In December 2018, stories about Gyula Remes caused outrage and shock after he died sleeping rough just yards from the houses of parliament. But since then, homeless people in London have faced ongoing police harassment. Little has been done to prevent more deaths on the streets, or to tackle the UK’s homelessness crisis. A new grassroots campaign is taking action to highlight these issues.
Labour Homelessness Campaign
The Labour Homelessness Campaign works in solidarity with homeless people. It aims to push for a radical homelessness agenda from Labour in local authorities and in central government. On 23 April, Labour Homelessness took action alongside Streets Kitchen, the Outside Project, and London Young Labour to act in solidarity with the rough sleepers.
The action gathered people willing to break the 1824 Vagrancy Act intentionally. In 2019, it’s still used against people sleeping just outside parliament. Campaigners met in Westminster to hand out their “own anti-social behaviour notices to MPs and the general public”.
Groups demanded an end to the criminalisation of homelessness. Campaigners told The Canary:
Today we sent Westminster a message. Rough sleepers didn’t cause this homelessness crisis – it was decades of housing and wealth going to a privileged few, combined with brutal austerity throwing thousands into desperate poverty. Yet it is the rough sleepers of Westminster being punished, as police try to bar them from public spaces under the draconian 1824 Vagrancy Act, so MPs can pretend the crisis isn’t happening.
Since Remes’ death, an ongoing programme of police harassment has targeted homeless people in Westminster. Police are using the Vagrancy Act to drive people out of the many tunnels around Westminster where lots of them sleep. But there’s no offer of any long-term help or housing solutions. The act is used alongside community protection notices (CPNs). These threaten fines of up to £20,000 for people sleeping in the tunnels or ‘positioning themselves for begging’. Under the law, rough sleepers face arrest, fines, and a criminal record for simply existing in a public space. Recently, many people have also been accused of being Extinction Rebellion protesters despite sleeping in the same place for months.
Care not criminalisation
The Vagrancy Act made it a criminal offence to be homeless. As Labour Homelessness told The Canary, its continued use aims:
to drive rough sleepers out into the cold, so that MPs can walk through the tunnels of Westminster station pretending the homelessness crisis doesn’t exist. We should be helping, not harassing those who are homeless.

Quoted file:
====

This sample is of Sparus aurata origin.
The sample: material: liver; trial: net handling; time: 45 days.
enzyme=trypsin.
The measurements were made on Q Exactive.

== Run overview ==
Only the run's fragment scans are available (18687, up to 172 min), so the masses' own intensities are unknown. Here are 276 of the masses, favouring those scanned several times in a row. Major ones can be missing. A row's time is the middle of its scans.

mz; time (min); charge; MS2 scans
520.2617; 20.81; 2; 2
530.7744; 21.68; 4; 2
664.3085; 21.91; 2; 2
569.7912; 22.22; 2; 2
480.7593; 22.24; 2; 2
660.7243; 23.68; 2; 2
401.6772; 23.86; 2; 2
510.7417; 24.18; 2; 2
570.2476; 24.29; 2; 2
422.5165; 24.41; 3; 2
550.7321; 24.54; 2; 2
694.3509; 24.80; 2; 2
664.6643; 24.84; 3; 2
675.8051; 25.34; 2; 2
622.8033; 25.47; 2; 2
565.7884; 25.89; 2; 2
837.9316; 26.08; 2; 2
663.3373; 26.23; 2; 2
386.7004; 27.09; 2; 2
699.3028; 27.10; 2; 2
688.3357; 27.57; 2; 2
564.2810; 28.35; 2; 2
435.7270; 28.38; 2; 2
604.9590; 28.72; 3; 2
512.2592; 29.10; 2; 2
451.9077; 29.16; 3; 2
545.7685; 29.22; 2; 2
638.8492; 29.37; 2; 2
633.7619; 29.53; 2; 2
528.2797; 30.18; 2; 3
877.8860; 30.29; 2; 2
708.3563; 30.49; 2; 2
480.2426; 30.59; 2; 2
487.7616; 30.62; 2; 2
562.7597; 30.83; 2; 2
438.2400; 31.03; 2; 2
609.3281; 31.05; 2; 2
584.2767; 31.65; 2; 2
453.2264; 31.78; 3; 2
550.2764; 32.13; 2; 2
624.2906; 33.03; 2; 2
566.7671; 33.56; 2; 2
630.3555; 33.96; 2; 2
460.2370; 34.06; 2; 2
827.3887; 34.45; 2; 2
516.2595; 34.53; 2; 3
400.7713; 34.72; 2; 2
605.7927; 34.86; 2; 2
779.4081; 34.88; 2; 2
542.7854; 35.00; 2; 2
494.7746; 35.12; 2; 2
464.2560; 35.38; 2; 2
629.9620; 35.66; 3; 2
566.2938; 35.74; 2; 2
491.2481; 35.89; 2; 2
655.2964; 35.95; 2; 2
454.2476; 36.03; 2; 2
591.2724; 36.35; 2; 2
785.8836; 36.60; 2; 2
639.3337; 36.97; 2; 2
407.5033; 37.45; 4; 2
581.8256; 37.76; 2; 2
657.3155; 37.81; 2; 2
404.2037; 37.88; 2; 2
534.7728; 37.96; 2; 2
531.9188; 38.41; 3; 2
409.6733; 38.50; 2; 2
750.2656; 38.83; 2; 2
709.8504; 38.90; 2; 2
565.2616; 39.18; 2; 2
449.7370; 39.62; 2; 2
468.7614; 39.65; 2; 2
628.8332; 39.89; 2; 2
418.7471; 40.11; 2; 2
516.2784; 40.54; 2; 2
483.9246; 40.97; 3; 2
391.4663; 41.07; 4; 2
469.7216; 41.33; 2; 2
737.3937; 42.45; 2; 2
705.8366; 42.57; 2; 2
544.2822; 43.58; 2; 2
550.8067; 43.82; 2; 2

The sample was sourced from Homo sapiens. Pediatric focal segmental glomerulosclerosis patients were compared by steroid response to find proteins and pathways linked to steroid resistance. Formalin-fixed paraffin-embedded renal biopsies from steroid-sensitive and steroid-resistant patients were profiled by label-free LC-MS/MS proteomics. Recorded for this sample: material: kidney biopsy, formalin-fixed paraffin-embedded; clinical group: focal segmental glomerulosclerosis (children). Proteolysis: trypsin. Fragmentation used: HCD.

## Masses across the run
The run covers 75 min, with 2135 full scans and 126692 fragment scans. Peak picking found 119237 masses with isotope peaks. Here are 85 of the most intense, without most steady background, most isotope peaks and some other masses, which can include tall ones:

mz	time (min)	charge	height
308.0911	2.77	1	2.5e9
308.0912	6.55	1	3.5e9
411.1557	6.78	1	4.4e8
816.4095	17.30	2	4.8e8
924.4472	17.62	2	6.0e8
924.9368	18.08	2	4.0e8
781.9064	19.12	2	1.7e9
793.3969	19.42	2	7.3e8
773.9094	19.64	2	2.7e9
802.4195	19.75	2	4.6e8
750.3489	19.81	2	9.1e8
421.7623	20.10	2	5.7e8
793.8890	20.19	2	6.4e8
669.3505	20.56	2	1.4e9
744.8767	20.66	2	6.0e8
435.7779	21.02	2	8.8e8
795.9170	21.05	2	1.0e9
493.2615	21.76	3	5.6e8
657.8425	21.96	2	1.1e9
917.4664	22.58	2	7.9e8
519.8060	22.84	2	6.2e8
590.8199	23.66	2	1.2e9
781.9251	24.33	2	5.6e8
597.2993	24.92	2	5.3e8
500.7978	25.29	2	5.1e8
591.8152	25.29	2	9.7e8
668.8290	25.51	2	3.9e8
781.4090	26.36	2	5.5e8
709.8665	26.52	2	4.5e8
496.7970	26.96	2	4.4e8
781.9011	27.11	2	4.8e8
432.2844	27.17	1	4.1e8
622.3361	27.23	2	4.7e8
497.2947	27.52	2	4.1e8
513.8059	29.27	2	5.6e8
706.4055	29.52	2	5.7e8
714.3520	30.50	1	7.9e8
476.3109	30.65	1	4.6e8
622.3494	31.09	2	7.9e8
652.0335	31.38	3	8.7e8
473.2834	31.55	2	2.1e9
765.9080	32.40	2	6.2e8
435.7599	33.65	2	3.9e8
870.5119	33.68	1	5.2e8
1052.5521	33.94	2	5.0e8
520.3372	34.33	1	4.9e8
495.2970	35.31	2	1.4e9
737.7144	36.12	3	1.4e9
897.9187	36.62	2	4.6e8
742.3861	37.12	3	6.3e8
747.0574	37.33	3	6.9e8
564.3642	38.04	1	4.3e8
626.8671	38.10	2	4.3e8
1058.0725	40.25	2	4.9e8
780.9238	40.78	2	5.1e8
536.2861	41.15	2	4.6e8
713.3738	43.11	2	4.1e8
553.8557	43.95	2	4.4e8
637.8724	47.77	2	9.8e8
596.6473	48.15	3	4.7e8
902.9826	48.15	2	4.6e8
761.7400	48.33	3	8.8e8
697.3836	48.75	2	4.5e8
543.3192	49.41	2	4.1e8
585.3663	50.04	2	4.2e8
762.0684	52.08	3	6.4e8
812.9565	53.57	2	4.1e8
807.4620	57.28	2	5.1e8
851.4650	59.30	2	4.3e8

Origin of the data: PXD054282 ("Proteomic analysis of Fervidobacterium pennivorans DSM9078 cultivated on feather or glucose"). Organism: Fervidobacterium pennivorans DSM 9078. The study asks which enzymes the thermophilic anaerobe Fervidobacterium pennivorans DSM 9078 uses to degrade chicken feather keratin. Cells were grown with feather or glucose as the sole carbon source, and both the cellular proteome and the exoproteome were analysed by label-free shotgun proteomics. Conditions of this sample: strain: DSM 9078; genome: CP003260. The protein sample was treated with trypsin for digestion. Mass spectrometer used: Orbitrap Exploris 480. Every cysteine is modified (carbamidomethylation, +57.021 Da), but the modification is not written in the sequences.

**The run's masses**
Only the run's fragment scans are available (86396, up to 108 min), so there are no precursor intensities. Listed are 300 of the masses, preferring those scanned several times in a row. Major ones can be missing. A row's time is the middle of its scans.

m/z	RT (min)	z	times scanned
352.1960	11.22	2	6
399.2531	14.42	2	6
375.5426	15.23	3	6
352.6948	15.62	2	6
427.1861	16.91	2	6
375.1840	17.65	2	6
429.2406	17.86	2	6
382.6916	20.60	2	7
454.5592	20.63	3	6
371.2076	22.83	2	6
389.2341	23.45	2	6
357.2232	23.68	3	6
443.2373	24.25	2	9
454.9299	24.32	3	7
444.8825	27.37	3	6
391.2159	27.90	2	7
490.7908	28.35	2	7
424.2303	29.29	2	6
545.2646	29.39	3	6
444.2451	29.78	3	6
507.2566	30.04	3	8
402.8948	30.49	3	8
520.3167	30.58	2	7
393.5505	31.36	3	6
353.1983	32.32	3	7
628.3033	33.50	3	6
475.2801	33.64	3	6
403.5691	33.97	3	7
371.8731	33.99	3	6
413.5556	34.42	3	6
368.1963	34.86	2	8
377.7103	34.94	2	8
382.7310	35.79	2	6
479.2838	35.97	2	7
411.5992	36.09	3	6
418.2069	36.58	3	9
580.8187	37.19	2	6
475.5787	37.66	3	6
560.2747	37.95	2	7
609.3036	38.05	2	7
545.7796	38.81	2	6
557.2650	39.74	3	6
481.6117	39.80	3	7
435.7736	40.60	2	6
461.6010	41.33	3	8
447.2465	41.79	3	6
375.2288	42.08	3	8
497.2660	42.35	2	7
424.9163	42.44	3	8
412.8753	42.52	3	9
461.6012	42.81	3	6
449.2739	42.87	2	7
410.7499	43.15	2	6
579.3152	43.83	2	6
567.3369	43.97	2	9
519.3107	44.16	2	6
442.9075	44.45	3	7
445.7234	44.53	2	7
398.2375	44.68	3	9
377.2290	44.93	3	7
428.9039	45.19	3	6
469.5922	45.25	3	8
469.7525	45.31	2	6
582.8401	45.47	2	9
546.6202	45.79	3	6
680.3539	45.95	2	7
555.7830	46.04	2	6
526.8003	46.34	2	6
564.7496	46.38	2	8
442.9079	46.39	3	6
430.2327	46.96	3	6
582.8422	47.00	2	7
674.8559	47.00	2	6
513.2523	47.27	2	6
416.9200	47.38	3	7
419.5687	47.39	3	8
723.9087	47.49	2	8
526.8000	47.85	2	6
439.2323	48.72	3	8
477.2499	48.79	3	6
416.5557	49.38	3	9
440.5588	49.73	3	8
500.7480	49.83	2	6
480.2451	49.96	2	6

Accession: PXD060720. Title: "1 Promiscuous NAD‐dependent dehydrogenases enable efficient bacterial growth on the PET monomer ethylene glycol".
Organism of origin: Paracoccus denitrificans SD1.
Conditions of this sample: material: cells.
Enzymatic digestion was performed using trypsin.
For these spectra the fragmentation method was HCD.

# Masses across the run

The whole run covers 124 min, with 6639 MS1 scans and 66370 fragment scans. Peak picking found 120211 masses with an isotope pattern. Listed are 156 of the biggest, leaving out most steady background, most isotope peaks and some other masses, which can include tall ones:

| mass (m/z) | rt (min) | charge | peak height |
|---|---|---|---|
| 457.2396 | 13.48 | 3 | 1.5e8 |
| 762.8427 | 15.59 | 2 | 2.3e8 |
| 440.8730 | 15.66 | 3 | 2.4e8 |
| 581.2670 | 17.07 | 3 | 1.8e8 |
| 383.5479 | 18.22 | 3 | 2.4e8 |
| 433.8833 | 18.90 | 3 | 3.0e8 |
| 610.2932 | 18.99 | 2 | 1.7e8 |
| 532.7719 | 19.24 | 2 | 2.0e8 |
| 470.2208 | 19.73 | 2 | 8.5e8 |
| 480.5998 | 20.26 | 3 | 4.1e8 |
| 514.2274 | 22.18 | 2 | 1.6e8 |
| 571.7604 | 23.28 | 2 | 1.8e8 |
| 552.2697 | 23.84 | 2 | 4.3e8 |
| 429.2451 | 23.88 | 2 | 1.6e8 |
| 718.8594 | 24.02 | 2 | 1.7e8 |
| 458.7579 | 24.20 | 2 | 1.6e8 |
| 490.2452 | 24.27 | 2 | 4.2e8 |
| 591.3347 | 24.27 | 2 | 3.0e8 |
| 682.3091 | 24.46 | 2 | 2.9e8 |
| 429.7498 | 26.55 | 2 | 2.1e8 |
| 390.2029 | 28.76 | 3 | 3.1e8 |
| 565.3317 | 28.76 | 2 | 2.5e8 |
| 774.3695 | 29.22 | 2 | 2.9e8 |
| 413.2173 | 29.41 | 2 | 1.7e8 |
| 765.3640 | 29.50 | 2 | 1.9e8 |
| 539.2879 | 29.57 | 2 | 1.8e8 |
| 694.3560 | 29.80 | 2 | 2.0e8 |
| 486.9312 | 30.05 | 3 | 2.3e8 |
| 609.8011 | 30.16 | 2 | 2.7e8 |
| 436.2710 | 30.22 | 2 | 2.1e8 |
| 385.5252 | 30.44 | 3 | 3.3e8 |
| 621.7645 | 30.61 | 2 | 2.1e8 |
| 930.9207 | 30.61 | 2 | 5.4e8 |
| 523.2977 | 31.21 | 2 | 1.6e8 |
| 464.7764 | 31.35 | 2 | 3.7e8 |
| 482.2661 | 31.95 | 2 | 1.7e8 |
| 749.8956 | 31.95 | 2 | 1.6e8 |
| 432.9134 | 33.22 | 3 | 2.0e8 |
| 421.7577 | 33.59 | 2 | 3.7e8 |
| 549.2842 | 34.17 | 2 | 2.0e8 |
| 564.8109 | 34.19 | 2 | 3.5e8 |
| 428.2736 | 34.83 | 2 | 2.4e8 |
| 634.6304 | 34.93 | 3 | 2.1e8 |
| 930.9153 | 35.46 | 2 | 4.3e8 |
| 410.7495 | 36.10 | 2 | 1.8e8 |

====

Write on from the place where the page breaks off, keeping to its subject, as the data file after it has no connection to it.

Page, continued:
Yet, as the group explained:
Parliament had the chance to vote down the Vagrancy Act, but it chose not to. So we took action ourselves, going down into the tunnels ourselves to break the Vagrancy Act and demand an end to criminalisation of homelessness.
“A political choice”
Rough sleeping has soared under consecutive Conservative-led governments, up 165% since 2010. In 2018, Crisis recorded a 20% rise in the numbers of people rough sleeping in London alone. This included, “1,382 people sleeping rough for the first time, a rise of 28%”. As The Canary reported in April 2018, the number of homeless people dying on the streets or in temporary accommodation had more than doubled over the last five years. Streets Kitchen reported in March 2019 that at least “799 homeless deaths” occurred over the past 18 months.
And as Labour Homelessness states, this doesn’t come from ‘individual choice” but through a “political choice”:
made every day by those in power. Its the choice made in every cut to welfare benefits for the worst off and every cut to mental health and addiction services.
It stems from every choice to let buildings stand empty, accruing capital for a few, while human beings sit shivering outside.
Every choice to let rents soar while wages stagnate. Every choice by public figures to use stigmatising and dehumanising rhetoric…. to prioritise profits over people.
As a spokesperson told The Canary: “The fight to end the criminalisation of homelessness is only just beginning.”
Featured image and all other images via Labour Homelessness Campaign, used with permission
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